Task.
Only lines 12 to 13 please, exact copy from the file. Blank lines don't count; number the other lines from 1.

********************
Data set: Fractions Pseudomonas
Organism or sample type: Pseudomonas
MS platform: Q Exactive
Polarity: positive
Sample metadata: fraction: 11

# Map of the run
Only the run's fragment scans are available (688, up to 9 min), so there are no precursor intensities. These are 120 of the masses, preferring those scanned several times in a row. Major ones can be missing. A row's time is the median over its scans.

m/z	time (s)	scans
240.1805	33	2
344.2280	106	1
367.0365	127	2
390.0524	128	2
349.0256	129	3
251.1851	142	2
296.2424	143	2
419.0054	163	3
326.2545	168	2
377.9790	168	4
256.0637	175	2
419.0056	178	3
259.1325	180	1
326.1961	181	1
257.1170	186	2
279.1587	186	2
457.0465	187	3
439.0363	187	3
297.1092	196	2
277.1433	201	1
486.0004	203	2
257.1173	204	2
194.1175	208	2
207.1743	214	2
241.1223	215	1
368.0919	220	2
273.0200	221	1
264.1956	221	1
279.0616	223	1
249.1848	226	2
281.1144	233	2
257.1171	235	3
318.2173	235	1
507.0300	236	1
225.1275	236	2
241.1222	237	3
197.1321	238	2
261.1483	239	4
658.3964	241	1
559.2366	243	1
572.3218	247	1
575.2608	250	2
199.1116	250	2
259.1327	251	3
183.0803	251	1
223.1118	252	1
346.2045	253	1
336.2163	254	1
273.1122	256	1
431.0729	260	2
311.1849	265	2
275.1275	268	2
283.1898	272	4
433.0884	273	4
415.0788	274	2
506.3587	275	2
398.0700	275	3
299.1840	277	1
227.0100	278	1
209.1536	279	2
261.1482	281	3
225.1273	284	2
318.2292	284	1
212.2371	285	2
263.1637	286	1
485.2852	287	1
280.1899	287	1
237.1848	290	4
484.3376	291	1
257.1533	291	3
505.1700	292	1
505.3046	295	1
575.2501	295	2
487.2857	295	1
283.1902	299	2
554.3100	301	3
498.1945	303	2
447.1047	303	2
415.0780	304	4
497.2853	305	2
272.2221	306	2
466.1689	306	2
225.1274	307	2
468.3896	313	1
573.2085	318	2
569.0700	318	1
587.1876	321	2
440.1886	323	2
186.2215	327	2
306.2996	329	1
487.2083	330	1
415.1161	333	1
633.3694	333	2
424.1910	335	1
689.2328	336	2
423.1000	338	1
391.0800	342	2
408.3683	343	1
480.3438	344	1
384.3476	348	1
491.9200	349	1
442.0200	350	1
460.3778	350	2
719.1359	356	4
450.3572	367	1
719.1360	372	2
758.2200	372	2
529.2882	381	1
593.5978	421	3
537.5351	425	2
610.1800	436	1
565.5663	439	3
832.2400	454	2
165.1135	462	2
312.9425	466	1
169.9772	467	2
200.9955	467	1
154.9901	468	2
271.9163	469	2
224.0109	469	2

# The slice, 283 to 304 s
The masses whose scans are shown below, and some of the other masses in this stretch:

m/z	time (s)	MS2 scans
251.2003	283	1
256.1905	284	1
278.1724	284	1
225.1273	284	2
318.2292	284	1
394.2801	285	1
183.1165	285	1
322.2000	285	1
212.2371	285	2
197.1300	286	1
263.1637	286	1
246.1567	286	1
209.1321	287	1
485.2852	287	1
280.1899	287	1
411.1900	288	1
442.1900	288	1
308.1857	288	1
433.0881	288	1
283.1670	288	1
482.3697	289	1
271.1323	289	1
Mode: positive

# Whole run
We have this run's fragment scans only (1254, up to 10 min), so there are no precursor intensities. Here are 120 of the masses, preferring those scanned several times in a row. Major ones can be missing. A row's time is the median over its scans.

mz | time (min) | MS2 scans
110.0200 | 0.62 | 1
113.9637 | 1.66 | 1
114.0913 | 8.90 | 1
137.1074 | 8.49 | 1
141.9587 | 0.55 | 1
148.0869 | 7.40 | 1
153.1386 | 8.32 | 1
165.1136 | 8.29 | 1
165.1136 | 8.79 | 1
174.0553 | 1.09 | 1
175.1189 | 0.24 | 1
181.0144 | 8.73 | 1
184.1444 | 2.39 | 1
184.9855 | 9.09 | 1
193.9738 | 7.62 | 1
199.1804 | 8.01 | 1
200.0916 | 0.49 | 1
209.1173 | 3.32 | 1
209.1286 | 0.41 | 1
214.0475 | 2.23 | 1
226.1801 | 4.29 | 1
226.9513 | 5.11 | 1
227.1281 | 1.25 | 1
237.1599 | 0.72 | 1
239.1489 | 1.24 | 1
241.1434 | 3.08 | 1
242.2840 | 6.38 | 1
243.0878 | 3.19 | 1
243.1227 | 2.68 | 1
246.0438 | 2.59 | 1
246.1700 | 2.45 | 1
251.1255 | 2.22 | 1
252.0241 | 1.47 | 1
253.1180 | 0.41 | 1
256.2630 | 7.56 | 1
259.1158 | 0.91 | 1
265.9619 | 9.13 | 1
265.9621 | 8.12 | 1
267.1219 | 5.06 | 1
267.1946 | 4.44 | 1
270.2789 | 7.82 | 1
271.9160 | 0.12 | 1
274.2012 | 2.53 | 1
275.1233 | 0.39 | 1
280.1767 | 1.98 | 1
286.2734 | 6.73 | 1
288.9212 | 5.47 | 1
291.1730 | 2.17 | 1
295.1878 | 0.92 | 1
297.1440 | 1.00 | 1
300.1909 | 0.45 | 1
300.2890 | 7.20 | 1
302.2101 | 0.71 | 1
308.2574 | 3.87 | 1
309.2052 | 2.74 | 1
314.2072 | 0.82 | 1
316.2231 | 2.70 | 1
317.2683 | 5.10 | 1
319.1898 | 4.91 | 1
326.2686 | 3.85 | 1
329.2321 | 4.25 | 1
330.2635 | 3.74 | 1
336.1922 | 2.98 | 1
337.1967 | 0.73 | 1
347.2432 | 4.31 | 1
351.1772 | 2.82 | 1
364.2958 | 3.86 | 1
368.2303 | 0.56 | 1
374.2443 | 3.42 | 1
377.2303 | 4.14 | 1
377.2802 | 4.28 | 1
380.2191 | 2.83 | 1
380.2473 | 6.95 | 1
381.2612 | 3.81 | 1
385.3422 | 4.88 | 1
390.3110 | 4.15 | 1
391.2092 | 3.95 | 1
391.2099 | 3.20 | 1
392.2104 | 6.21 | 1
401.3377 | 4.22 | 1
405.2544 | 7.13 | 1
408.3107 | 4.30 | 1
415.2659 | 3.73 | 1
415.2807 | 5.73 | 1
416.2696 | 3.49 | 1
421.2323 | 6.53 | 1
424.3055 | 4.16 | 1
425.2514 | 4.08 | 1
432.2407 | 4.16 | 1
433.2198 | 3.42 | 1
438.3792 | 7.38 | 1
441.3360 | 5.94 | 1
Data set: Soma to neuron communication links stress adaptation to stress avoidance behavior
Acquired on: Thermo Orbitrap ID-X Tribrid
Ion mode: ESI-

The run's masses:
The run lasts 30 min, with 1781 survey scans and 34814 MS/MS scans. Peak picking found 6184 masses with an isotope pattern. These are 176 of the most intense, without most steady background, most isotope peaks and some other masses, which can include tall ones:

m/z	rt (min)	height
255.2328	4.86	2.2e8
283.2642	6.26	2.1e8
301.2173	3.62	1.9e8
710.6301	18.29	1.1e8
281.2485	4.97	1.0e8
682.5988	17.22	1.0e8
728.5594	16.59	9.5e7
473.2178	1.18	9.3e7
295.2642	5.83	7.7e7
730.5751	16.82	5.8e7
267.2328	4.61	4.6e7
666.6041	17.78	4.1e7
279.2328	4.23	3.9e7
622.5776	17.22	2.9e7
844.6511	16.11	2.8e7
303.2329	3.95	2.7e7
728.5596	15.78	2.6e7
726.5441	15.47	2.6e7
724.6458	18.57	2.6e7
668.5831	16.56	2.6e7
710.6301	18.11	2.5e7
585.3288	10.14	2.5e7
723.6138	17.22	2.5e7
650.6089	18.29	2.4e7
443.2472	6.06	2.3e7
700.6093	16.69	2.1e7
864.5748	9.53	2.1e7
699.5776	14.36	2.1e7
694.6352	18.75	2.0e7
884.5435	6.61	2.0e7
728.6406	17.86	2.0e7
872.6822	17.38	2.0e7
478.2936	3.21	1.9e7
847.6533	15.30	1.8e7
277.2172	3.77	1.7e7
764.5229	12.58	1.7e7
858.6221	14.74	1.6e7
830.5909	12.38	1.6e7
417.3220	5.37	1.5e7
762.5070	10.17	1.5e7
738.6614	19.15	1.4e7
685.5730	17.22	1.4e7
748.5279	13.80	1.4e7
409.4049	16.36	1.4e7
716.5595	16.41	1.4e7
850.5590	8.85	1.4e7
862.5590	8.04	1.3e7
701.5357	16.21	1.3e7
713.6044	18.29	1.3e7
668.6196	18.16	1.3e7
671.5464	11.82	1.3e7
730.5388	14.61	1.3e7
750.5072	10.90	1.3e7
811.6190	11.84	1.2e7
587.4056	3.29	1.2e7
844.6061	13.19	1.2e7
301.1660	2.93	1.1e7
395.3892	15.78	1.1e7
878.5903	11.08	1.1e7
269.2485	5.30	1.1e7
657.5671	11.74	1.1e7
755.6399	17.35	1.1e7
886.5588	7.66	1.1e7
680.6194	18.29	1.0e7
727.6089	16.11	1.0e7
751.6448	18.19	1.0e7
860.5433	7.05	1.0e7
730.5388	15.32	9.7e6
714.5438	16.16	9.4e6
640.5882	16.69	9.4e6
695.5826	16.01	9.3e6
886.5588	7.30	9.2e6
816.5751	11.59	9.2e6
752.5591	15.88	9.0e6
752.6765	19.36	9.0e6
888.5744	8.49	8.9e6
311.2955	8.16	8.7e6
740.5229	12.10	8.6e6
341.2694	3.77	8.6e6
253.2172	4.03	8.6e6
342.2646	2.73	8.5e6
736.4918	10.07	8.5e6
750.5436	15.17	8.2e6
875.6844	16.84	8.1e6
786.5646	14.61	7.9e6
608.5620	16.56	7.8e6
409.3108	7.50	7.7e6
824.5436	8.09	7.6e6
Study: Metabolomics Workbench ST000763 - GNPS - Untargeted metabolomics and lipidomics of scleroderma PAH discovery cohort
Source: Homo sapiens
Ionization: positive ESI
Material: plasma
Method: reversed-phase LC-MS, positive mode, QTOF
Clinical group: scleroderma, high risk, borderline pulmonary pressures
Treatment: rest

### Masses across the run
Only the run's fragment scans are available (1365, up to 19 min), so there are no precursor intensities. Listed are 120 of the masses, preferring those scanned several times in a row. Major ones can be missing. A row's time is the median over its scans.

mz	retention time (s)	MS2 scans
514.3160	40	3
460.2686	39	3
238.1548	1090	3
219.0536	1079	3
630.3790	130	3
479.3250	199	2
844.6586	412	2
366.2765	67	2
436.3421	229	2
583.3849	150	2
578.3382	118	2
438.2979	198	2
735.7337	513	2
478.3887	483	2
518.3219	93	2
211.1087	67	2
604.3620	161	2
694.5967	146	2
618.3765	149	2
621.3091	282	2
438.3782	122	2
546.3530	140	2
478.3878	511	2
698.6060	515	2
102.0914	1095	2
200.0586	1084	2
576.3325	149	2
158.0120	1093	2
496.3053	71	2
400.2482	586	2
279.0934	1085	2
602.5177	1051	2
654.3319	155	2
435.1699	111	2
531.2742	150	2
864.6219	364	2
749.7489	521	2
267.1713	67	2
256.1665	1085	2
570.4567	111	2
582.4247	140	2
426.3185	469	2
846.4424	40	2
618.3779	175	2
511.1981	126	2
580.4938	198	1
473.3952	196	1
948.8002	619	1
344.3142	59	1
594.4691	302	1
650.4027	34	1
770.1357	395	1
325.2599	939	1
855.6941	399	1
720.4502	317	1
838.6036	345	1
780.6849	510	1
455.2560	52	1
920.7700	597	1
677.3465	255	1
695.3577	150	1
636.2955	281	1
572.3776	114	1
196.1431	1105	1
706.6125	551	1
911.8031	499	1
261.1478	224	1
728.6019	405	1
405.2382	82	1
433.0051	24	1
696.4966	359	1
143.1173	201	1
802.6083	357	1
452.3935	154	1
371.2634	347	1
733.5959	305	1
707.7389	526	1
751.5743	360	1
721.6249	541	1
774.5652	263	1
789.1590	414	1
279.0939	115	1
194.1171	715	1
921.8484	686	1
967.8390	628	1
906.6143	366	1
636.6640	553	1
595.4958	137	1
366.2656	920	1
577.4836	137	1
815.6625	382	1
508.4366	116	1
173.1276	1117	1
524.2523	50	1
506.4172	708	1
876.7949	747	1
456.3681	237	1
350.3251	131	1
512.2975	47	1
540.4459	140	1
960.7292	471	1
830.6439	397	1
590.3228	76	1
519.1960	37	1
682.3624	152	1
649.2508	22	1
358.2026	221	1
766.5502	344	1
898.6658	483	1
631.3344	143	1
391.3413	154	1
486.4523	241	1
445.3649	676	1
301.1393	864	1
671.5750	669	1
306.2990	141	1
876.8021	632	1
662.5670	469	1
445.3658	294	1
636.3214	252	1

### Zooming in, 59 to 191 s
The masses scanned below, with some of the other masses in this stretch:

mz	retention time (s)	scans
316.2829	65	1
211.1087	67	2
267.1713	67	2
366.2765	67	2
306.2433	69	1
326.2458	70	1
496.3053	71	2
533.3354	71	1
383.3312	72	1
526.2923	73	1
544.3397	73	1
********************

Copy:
390.0524	128	2
349.0256	129	3